August Is A Long Way Away
Four months ago, I had my worst draft ever. I was traveling, and even the convenience of smartphone technology could not help me. I missed my first-round pick. I continued missing out on running backs in a format where you could start three in a lineup.
Then, I picked the wrong player because his first name was the same as the one I wanted. As a result, I missed out on the player I was certain would deliver elite value as an exceptional rookie at his position.
As the reigning co-champ in this long-time industry league that I wanted a shot to repeat, it looked like I screwed those chances up before the season even began.
One thing I always preach, even if I don't say it explicitly, is that August is a long way from December.
Two rounds after picking the wrong Dalton, I chose the actual rookie exception (pictured above) who delivered elite value at his position. I also picked a 33-year-old value who had dominant weeks as my WR4. And when I had bye weeks, difficult matchups for my starters, and injuries, I plugged in another rookie who delivered WR1 value for the second half of the year.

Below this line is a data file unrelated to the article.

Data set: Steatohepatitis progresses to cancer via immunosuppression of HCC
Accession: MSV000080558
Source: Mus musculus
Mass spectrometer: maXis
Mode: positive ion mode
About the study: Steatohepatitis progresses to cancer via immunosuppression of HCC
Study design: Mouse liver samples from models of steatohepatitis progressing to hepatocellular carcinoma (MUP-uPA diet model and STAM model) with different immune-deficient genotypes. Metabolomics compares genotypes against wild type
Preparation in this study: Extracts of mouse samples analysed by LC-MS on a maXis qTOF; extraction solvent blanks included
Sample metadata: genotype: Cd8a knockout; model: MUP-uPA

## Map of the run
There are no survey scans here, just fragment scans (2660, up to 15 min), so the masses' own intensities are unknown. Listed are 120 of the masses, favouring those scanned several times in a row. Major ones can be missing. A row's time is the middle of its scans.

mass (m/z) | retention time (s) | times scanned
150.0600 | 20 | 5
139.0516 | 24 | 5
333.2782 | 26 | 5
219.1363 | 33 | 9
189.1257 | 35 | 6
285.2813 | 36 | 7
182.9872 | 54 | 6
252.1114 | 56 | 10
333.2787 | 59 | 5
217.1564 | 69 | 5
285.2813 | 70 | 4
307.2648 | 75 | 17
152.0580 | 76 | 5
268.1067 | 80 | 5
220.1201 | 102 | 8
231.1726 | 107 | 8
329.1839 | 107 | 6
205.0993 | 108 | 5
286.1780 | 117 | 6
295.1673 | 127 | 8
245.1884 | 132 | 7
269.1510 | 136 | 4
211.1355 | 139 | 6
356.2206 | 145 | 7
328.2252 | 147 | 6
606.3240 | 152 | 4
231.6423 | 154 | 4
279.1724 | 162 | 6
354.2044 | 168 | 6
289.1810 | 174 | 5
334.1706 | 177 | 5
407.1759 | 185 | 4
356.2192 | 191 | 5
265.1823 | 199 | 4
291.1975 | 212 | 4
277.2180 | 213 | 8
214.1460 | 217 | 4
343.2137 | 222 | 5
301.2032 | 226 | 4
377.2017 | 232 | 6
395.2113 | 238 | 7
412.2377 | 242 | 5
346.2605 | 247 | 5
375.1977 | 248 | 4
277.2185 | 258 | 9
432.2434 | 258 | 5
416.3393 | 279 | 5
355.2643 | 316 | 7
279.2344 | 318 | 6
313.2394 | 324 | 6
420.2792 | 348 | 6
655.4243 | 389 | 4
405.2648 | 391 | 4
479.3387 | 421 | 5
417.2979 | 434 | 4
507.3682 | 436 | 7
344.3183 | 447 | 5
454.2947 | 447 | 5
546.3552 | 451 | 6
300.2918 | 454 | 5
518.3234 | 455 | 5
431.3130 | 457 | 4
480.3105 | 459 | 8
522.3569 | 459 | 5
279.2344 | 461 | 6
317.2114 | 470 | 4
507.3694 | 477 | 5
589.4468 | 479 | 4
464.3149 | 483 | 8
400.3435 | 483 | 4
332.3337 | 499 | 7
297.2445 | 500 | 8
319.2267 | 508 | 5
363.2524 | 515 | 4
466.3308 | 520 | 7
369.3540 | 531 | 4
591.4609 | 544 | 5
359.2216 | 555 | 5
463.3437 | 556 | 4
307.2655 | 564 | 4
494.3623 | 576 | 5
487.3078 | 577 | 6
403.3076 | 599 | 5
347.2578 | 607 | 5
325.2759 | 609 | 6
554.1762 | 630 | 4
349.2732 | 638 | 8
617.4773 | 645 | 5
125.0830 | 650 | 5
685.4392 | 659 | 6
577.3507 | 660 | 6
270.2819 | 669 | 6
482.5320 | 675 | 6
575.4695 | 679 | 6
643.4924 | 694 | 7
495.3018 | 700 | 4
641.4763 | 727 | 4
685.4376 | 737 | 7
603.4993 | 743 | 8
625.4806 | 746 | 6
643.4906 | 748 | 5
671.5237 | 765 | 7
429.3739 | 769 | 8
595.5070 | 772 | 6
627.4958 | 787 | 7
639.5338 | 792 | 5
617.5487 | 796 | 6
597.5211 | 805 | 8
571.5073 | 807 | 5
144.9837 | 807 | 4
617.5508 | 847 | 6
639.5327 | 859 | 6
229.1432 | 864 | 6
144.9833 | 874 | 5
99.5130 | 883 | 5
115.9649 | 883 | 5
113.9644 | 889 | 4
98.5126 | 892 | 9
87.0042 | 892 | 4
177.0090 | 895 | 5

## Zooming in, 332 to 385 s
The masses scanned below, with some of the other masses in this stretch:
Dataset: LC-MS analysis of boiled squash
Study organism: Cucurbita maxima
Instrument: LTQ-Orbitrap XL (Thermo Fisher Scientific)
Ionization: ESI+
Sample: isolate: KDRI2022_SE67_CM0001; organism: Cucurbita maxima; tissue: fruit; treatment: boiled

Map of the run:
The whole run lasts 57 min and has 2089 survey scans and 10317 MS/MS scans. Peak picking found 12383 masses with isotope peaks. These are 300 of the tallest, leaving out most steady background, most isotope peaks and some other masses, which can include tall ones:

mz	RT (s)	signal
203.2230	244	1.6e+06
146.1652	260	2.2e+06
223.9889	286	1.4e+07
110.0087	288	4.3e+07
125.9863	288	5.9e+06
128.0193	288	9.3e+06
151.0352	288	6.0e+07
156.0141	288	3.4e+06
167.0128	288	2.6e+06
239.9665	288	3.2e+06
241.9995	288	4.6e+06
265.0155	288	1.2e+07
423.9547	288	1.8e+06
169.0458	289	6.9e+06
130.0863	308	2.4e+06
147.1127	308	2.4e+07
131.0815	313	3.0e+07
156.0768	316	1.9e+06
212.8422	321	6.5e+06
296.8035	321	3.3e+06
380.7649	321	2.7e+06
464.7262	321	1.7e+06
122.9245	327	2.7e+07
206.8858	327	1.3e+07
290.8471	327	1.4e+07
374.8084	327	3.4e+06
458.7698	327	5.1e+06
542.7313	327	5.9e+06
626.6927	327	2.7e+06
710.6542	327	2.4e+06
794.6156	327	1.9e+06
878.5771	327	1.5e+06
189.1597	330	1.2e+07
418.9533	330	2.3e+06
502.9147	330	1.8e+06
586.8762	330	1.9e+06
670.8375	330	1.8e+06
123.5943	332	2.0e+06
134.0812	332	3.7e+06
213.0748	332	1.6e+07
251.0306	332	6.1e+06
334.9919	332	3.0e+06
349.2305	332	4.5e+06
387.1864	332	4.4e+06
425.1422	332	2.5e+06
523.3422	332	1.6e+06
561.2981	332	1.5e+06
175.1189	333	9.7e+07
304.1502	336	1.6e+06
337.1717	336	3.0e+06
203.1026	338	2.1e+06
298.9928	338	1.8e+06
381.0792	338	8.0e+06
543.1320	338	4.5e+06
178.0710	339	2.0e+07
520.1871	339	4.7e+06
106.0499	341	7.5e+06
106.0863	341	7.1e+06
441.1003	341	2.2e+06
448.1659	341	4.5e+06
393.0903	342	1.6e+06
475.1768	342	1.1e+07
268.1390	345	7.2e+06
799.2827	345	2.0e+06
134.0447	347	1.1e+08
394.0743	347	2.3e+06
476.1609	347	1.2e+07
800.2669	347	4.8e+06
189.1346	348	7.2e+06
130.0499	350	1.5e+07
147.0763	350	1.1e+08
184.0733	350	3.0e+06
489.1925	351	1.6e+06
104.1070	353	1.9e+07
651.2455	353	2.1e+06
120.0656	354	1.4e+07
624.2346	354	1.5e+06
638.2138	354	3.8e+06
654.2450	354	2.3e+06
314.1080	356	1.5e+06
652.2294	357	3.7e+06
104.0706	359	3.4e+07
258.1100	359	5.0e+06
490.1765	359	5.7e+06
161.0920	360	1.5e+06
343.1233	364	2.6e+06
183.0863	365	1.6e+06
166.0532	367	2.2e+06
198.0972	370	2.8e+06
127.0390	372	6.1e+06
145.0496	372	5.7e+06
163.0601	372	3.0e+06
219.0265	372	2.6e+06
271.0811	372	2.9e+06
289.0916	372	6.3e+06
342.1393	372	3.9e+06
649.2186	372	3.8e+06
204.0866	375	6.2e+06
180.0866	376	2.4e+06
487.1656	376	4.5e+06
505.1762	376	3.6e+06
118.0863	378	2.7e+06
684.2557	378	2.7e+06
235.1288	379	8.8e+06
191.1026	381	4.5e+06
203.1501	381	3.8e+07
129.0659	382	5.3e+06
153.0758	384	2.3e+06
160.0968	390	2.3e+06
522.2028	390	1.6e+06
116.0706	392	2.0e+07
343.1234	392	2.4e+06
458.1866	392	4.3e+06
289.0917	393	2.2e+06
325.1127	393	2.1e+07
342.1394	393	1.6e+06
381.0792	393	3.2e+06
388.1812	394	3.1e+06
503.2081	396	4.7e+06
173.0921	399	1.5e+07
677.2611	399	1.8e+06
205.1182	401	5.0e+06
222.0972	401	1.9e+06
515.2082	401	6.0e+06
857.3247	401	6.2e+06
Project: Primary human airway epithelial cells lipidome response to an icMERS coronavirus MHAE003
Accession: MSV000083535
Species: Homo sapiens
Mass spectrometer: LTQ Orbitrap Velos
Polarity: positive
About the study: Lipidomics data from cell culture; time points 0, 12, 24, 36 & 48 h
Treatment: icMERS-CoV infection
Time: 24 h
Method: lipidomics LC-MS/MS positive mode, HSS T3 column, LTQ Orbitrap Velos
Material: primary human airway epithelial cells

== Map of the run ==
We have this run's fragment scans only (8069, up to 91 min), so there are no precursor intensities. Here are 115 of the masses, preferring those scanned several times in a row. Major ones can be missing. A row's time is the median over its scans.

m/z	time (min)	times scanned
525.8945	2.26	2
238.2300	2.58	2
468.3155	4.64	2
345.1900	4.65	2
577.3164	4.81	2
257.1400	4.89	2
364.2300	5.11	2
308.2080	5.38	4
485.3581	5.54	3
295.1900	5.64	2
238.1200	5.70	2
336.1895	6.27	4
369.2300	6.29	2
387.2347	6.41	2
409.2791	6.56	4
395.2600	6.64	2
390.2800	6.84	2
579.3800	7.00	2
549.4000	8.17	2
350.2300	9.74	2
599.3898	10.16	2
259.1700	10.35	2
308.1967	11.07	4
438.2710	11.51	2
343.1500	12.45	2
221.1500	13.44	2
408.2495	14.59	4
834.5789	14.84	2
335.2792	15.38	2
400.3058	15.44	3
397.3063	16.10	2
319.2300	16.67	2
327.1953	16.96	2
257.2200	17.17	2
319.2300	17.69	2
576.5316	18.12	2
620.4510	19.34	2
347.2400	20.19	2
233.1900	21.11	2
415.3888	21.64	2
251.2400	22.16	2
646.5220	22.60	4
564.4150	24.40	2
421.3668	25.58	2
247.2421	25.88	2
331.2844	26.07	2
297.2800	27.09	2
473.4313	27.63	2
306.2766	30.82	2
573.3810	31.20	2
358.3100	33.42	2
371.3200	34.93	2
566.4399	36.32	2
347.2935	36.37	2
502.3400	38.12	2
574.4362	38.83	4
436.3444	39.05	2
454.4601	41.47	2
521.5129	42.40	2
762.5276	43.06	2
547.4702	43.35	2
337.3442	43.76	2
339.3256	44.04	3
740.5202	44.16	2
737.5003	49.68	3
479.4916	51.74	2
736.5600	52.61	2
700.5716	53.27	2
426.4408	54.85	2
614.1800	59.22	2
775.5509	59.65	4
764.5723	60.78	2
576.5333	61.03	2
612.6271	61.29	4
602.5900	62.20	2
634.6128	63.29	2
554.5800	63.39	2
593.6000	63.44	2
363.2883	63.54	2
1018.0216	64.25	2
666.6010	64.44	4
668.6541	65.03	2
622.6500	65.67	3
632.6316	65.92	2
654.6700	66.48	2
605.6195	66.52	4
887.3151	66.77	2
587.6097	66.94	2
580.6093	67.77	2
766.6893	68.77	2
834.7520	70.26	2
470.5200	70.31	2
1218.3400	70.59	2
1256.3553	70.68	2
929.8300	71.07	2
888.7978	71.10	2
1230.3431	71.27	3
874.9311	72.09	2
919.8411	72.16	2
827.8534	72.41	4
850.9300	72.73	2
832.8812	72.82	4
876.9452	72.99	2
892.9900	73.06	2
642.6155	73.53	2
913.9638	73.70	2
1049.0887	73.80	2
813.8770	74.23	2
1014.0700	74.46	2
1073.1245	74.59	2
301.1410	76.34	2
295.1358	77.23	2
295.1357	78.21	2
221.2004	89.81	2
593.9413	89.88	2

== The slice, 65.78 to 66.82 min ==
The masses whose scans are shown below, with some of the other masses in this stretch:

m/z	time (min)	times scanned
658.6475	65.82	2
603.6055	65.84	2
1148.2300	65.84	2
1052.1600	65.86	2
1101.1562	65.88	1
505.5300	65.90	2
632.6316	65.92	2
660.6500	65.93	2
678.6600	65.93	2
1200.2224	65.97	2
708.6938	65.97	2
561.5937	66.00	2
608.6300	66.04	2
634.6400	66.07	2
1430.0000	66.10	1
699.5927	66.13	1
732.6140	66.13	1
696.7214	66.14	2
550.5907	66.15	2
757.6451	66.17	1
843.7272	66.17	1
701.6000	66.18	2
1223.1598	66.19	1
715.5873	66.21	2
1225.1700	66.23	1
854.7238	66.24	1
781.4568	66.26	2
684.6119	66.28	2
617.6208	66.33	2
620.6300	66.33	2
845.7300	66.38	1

This week, my team which was second in total points this year is playing for consecutive titles.
August is a long way from December. More lessons below.
Reviewing My Fantasy Season
I play in six leagues. Links to the leagues below. FYI: "Position-adjusted performance IDP" means that the scoring tries to put top IDP performers on equal terms with top offensive performers.
- A long-time 1-QB, PPR dynasty IDP league with 40-man rosters
- A 32-team 1-QB, position-adjusted performance IDP dynasty industry league with 45-man rosters
- Footballguys IDP 1-QB Staff League with 40-man rosters and position-adjusted performance
- A long-running industry keeper league with 1-QB, PPR with 20-man rosters
- 28-man roster, SuperFlex PPR dynasty league with mostly football writers and scouts
- A 35-man IDP devy/dynasty format where only players with less than five years are eligible
I made the playoffs in all six leagues. I advanced to the semifinals in five. I advanced to the championship in two.
The lessons I'm sharing will be based on reviewing each league in the order I listed them. The most important lessons are in bold for those of you who scan. I only have lessons from the first four leagues.
League No. 1: Injecting Youth Into an Aging Roster
A common refrain among fantasy analysts is to trade players as they age, hopefully getting them off your roster when they have 1-2 years left of value. It's a worthwhile strategy when you're not in a dynasty format where 1-2 teams have accumulated 80-90 percent of the rookie draft picks for multiple years.
They're not interested in your aging players. They're interested in building a squad that has players peaking for the next 3-5 years.